A Letter to the Taharah Team
[Ed. Note: This letter was written by a parent and congregant, and received by the rabbi of a congregation, who then passed it along to a member of the Taharah team there. That Taharah team person is active with Kavod v’Nichum and the Gamliel Institute, and felt that it might be appropriate to share with others. Permission was sought to use the letter here, in the Expired And Inspired blog, withholding names and identifying information. This is part of why we, members of various Chevrah Kadisha teams do what we do. — JB]
I am not sure how to send this to the community, but I wanted to somehow share this:
A year ago when my daughter passed away, I made a promise to myself that when I finally had my wits about me, I would find a way to publically thank the synagogue community for their help through Rivkah's illness and death. Many people reached out to us during the unspeakably difficult two years that Rivkah went through chemotherapy, surgery, radiation and other treatments. But what meant the most to me was how the synagogue community helped our family right after Rivkah died.
I had known that Jewish tradition involved a washing of the body of the deceased. However, it never occurred to me that I would be utterly unprepared to do this myself, or prepare for this ritual in any way. The day that Rivkah died was the worst day of my life. There are simply no words to describe what it is like to watch as the body of your once warm, joyful daughter — now cold and still — is carried out of your home to the cemetery where she will be laid into the earth the next day. All I could think of was how Rivkah had once said that she wanted a lightweight casket so that if she were really still alive, she could sit up and get out. Looking at her body and knowing that she would be carried out of her comfortable bed and out of the bedroom that she herself had painted teal not long ago, and taken to a cold cemetery, I knew that I was capable of nothing other than despair. Although I had once nursed my daughter as a baby, and made her grilled cheese as a teenager, and even held her in my arms as she died, I knew that on this final night I could not care for her body myself. My grief was too deep.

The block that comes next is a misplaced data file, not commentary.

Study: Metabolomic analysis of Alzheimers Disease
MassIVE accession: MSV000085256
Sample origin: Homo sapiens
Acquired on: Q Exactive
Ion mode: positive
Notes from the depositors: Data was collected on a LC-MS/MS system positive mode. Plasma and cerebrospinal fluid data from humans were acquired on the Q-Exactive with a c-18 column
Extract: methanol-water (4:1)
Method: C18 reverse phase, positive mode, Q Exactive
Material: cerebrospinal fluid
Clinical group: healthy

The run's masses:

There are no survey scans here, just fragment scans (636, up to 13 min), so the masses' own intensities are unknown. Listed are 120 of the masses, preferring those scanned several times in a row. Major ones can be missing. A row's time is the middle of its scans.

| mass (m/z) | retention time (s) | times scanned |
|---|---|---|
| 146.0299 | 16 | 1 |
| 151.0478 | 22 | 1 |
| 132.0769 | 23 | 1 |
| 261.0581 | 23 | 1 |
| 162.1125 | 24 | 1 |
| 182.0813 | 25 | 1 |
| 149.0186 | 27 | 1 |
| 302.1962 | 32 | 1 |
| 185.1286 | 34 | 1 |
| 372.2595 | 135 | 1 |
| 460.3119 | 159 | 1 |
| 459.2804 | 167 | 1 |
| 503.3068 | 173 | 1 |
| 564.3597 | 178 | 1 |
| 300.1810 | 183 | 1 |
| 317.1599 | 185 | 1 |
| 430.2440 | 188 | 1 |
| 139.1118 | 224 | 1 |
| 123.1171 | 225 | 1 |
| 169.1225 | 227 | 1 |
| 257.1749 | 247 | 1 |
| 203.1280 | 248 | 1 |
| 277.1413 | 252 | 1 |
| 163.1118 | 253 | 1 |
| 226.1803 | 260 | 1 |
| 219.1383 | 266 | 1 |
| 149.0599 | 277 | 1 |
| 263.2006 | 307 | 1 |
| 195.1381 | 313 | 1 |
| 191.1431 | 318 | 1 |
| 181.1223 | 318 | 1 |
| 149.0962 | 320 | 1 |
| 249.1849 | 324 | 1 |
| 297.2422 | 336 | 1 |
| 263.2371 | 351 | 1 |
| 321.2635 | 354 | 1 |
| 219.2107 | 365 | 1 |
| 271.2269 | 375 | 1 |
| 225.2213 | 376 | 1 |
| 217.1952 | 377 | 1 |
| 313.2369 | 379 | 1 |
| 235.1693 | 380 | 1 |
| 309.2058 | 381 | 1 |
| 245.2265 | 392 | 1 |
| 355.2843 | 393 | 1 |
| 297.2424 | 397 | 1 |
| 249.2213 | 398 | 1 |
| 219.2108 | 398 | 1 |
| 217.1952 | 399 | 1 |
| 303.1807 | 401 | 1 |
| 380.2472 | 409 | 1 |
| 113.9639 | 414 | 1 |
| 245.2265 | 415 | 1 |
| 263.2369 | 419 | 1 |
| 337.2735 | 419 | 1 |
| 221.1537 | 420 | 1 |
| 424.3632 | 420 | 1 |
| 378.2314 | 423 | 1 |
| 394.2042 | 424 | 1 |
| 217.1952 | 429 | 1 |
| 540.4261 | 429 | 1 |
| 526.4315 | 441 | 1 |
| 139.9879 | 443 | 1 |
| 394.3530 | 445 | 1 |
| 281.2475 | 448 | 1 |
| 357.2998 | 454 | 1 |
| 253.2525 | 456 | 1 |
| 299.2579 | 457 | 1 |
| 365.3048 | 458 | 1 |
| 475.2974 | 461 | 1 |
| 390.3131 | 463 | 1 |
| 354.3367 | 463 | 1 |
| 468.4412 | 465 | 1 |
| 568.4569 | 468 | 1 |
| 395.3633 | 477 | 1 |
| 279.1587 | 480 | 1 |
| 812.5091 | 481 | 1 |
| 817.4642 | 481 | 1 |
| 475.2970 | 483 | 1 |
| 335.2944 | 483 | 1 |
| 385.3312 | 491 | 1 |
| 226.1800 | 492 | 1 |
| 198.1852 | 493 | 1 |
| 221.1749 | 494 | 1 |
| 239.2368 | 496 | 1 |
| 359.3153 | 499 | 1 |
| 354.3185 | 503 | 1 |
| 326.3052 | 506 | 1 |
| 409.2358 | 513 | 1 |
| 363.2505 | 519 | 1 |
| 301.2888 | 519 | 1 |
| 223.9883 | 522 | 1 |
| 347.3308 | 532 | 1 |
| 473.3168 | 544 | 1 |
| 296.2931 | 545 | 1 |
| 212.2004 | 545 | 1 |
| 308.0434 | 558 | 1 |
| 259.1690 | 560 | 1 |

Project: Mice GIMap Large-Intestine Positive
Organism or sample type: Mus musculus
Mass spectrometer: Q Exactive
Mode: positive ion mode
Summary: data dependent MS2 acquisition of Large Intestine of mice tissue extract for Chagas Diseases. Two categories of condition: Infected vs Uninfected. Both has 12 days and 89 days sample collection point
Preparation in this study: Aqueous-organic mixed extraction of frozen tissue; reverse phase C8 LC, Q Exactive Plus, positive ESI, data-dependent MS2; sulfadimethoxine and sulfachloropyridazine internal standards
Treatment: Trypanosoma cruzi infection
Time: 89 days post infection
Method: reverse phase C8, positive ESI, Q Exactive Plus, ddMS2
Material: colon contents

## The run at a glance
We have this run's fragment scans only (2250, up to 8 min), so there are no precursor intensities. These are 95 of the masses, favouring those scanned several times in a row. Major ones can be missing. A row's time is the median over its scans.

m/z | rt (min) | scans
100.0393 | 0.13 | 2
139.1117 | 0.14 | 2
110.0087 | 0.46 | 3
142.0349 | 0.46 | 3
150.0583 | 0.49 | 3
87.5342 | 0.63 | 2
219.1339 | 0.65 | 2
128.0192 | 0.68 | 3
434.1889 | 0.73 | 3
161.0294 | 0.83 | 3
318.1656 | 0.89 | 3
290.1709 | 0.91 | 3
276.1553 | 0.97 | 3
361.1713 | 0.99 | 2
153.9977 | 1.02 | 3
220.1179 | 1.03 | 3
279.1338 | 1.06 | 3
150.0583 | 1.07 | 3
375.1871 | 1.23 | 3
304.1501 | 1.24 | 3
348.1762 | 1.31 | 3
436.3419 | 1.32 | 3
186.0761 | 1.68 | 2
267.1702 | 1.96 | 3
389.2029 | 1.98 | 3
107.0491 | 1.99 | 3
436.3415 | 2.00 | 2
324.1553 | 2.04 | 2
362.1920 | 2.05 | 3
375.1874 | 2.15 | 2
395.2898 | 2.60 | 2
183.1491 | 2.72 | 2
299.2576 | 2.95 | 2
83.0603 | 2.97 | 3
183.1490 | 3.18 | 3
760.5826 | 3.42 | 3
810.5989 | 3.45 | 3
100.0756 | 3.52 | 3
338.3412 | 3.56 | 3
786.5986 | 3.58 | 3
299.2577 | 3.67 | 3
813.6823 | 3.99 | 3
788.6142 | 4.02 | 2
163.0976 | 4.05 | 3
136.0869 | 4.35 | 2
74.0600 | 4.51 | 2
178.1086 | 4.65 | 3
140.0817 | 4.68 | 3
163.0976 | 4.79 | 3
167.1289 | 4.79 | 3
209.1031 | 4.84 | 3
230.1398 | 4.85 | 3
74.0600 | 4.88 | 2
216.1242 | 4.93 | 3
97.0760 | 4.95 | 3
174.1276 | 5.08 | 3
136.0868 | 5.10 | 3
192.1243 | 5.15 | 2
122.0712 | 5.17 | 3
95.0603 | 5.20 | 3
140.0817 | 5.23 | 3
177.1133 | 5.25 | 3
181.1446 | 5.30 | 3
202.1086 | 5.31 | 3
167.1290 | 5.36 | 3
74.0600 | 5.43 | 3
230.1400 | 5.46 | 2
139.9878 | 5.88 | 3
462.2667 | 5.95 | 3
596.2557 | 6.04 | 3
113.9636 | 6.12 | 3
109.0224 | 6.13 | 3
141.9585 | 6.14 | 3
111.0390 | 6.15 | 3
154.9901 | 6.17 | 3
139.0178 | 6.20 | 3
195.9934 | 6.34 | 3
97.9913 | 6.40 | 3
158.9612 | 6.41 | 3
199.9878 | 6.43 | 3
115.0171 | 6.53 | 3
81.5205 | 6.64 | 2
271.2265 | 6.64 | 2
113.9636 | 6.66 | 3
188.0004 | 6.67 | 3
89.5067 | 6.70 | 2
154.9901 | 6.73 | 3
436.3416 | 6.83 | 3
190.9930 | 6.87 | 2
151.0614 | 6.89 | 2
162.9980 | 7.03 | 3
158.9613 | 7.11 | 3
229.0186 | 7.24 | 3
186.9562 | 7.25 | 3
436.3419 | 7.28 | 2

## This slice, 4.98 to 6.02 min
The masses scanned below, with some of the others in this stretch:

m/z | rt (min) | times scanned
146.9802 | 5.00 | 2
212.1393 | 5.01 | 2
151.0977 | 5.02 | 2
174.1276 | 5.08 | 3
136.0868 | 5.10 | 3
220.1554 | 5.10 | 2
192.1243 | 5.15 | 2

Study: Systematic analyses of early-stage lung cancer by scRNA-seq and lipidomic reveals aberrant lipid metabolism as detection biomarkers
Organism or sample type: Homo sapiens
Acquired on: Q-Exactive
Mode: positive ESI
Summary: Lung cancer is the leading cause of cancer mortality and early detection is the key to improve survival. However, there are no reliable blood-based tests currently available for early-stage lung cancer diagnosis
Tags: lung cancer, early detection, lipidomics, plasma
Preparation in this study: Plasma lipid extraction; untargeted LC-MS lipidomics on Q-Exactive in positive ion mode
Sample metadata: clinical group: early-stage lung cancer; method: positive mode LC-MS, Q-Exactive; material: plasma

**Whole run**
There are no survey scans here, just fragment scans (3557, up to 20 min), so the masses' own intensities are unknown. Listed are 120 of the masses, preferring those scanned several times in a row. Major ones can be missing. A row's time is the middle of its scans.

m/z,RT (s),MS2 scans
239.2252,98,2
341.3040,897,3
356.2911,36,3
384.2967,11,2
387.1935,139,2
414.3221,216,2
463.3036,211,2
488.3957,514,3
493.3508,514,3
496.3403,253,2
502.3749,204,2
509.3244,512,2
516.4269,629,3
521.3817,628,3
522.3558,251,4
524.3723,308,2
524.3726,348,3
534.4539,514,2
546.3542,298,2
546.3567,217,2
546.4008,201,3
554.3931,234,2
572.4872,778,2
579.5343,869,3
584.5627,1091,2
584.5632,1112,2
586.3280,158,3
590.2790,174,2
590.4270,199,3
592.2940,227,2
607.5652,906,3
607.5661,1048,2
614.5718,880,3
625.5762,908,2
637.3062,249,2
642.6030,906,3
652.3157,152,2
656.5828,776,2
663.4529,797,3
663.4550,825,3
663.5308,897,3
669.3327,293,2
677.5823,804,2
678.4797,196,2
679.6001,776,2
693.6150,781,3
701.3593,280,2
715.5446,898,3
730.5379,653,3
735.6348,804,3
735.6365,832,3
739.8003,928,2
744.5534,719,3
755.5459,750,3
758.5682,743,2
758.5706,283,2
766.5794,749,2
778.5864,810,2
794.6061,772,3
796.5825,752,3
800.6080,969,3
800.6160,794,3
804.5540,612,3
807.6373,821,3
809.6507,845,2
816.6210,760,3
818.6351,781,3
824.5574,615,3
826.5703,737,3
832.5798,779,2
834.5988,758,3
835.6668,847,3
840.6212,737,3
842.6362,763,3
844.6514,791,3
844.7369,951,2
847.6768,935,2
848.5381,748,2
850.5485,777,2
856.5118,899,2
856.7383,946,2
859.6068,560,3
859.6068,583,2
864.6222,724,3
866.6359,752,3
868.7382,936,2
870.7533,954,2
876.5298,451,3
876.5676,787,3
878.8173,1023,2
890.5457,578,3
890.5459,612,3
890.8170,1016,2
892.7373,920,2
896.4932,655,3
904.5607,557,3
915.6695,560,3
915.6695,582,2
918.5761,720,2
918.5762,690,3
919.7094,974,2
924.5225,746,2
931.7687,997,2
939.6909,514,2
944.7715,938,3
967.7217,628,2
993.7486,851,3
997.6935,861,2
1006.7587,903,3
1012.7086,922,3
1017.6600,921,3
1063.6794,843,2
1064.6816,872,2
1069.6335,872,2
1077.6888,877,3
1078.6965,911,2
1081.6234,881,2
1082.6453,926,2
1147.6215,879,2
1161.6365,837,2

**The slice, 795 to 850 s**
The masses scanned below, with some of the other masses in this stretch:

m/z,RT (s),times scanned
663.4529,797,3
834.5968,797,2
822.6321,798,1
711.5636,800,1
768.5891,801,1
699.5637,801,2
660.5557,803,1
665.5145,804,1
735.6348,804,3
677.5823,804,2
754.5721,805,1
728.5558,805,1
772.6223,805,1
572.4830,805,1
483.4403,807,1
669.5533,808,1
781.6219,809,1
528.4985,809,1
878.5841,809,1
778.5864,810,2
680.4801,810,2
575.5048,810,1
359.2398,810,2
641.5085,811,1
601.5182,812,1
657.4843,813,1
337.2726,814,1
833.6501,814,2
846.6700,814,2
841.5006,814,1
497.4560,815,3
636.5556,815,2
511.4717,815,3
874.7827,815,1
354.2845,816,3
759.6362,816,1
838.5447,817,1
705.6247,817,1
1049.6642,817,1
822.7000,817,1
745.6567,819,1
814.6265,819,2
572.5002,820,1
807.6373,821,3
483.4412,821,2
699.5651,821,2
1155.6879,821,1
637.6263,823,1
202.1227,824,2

At that moment, the community did what I could not. Four women from the synagogue whose names I never knew reached out and performed a mitzvah for our family that I will never be able to repay. As a physician, I know that dealing with death and dead bodies – particularly that of a teenagers – is taboo and scary. Four mothers who will never publicly be thanked or recognized overcame their fear, learned the Jewish rituals of Taharah, and performed the ritual cleansing and sanctification of Rivkah before we buried her. They were the last ones to see her body and to say goodbye. It was utterly the lowest point in my life and I was carried forward by people who are still anonymous. Somehow it is reassuring to know that when you really can go no further, your community will reach out and carry you and those that you love.
I never knew, or will know, who those four people are. However, each time that I look at everyone in the synagogue, I imagine that each individual I see is the person who performed the Taharah and gave that final gift to my daughter. Our deepest gratitude and love are with this community always.
Name and information withheld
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